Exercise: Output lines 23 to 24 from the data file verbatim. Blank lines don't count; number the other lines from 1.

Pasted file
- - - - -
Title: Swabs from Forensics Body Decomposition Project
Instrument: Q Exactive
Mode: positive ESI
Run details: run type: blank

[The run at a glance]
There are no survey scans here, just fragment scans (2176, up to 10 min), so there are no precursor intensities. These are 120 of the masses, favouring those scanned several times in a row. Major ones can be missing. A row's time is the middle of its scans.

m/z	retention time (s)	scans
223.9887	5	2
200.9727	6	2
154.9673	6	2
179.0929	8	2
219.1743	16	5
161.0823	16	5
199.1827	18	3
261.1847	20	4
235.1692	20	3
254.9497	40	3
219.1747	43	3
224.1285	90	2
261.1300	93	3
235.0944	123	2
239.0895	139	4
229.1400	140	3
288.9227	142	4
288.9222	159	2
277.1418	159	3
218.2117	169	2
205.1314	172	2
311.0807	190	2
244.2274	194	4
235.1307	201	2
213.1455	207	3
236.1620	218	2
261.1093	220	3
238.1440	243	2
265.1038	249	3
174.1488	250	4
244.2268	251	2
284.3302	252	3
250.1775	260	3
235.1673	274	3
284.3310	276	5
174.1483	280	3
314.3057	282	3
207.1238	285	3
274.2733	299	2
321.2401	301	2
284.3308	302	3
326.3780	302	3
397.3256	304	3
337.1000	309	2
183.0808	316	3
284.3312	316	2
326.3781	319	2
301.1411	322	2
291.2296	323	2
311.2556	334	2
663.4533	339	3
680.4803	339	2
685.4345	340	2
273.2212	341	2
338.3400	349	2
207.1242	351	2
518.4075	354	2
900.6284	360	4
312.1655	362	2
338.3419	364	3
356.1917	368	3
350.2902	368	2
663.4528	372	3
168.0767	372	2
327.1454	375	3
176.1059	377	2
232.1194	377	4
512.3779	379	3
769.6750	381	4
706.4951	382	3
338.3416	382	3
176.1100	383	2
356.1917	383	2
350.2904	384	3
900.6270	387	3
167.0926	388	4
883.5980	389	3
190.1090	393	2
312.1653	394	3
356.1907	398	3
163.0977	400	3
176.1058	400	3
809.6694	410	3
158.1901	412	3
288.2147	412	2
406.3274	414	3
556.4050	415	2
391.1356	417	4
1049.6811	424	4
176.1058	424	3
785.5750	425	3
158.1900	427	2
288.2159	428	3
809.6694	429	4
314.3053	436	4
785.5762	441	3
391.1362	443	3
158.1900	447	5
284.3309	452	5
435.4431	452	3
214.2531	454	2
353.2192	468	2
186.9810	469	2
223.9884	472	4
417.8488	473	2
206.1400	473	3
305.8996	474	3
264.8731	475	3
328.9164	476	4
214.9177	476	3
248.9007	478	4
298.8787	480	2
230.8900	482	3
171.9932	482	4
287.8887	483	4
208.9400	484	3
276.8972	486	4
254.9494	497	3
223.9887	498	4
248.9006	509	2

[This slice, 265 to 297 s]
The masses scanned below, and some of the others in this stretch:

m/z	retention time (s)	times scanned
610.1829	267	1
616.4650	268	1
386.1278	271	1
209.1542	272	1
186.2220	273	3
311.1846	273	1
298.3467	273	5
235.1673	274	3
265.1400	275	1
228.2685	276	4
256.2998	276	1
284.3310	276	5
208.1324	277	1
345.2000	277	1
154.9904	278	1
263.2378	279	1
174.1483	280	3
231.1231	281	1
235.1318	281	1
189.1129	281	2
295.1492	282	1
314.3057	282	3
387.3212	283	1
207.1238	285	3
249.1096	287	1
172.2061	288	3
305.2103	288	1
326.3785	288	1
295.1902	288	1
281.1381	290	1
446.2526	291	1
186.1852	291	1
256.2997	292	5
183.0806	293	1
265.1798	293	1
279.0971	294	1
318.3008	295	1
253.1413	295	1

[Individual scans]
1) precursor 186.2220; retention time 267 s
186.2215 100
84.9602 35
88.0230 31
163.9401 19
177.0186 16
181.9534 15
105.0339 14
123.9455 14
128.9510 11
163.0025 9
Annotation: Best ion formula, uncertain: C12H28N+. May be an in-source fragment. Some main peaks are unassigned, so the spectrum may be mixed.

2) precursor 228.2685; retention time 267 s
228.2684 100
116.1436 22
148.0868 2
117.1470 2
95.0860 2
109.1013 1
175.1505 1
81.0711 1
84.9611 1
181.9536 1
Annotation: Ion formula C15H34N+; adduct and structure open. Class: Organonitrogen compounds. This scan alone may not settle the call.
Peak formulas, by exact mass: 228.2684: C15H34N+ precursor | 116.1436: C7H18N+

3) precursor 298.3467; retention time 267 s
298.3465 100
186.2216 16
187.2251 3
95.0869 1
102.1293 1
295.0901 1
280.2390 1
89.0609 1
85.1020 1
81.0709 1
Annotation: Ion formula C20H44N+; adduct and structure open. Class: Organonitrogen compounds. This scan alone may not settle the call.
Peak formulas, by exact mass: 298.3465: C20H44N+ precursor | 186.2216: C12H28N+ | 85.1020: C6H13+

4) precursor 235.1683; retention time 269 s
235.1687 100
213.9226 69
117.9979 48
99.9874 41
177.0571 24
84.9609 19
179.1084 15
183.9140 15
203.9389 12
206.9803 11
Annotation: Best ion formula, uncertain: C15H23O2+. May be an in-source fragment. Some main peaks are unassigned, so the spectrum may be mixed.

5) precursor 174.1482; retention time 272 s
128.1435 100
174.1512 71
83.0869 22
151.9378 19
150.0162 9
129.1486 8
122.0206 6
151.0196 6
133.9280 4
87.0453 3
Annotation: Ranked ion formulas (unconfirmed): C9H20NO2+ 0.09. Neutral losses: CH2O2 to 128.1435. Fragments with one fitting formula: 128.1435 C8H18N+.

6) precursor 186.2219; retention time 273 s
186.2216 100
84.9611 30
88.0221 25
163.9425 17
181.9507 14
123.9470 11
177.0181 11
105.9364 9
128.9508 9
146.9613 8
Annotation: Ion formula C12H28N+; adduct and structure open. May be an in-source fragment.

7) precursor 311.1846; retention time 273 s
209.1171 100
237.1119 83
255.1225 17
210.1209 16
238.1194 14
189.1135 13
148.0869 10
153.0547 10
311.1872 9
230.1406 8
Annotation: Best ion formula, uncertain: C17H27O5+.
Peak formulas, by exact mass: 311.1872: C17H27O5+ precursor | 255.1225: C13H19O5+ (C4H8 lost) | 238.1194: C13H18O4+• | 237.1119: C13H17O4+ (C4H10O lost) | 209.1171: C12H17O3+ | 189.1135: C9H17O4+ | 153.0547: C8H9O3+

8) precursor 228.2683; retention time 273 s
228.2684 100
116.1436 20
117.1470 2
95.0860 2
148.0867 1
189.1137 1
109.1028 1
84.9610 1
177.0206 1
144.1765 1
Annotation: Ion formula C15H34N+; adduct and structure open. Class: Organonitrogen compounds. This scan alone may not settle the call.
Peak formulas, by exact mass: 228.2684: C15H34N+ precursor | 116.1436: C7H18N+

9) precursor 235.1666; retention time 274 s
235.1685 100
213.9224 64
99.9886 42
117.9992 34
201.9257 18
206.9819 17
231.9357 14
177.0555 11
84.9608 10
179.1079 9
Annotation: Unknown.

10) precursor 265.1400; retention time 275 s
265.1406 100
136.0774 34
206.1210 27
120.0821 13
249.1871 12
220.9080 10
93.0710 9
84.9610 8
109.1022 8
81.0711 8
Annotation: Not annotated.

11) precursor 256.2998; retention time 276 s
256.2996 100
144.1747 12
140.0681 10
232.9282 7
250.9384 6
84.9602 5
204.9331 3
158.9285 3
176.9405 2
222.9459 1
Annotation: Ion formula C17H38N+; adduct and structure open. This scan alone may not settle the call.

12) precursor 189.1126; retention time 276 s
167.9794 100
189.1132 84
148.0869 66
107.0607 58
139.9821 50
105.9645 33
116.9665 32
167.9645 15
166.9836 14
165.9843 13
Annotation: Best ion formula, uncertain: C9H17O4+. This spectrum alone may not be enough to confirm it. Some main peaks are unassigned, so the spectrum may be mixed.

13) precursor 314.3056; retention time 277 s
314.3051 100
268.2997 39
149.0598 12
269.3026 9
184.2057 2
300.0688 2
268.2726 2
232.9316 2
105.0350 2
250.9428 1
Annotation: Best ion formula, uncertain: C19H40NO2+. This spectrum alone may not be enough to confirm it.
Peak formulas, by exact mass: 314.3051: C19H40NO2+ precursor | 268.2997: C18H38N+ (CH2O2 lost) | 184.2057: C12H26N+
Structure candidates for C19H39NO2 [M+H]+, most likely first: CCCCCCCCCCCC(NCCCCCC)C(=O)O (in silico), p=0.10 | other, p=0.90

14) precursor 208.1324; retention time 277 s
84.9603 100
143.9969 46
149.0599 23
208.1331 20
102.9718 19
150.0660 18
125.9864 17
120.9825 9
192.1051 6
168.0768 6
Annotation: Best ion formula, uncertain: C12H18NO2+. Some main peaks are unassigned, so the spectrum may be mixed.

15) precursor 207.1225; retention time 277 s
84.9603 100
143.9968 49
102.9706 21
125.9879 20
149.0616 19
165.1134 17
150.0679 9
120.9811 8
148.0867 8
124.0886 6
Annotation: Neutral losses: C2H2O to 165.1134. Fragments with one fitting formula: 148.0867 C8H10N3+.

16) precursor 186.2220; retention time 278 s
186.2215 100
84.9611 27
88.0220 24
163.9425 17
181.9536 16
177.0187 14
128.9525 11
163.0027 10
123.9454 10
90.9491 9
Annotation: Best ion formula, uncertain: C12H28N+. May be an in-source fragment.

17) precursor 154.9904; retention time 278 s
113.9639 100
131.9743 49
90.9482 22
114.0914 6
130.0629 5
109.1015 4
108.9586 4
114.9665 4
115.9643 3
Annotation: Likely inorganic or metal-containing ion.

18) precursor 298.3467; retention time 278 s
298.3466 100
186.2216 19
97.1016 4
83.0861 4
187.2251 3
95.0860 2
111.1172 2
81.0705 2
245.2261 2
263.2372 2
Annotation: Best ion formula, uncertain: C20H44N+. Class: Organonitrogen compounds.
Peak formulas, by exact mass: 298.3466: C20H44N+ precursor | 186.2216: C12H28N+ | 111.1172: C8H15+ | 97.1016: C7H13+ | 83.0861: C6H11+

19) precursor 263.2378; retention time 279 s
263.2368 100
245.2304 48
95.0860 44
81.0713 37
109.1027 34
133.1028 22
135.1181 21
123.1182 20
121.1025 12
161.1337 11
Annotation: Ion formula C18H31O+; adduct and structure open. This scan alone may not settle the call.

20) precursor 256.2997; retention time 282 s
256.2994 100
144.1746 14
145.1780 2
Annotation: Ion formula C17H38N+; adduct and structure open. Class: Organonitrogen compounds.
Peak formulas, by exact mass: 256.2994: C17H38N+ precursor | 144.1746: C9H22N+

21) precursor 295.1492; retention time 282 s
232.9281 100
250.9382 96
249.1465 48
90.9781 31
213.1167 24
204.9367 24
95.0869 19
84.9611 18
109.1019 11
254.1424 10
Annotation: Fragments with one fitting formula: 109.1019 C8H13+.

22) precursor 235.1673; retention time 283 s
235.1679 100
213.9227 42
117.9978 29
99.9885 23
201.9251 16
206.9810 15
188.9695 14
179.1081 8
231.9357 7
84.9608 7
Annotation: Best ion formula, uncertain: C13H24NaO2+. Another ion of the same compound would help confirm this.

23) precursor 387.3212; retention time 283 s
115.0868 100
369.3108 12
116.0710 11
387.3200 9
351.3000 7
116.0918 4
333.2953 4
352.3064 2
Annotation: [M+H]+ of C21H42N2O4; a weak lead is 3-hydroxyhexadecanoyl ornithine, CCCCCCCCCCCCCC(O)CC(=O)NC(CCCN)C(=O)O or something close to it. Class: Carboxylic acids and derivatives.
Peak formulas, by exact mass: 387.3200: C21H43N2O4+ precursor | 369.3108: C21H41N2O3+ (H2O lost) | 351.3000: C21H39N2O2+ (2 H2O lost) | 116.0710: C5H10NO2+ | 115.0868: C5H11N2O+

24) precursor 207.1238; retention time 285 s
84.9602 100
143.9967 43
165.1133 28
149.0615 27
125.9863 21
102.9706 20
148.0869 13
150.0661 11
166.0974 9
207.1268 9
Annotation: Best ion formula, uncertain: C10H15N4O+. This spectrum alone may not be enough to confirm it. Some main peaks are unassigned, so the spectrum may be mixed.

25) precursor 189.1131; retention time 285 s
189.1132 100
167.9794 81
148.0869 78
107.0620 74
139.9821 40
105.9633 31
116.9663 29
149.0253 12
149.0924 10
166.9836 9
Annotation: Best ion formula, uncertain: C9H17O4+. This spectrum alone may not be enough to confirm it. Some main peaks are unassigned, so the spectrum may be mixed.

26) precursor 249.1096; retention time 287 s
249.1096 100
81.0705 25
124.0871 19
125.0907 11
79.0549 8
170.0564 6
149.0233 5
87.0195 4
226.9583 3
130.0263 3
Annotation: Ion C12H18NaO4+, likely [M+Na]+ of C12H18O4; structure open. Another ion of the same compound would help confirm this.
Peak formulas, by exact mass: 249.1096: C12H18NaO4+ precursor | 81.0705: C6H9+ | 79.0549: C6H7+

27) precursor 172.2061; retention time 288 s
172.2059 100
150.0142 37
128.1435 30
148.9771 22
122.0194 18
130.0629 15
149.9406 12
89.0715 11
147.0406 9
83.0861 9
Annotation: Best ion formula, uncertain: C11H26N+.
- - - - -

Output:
229.1400	140	3
288.9227	142	4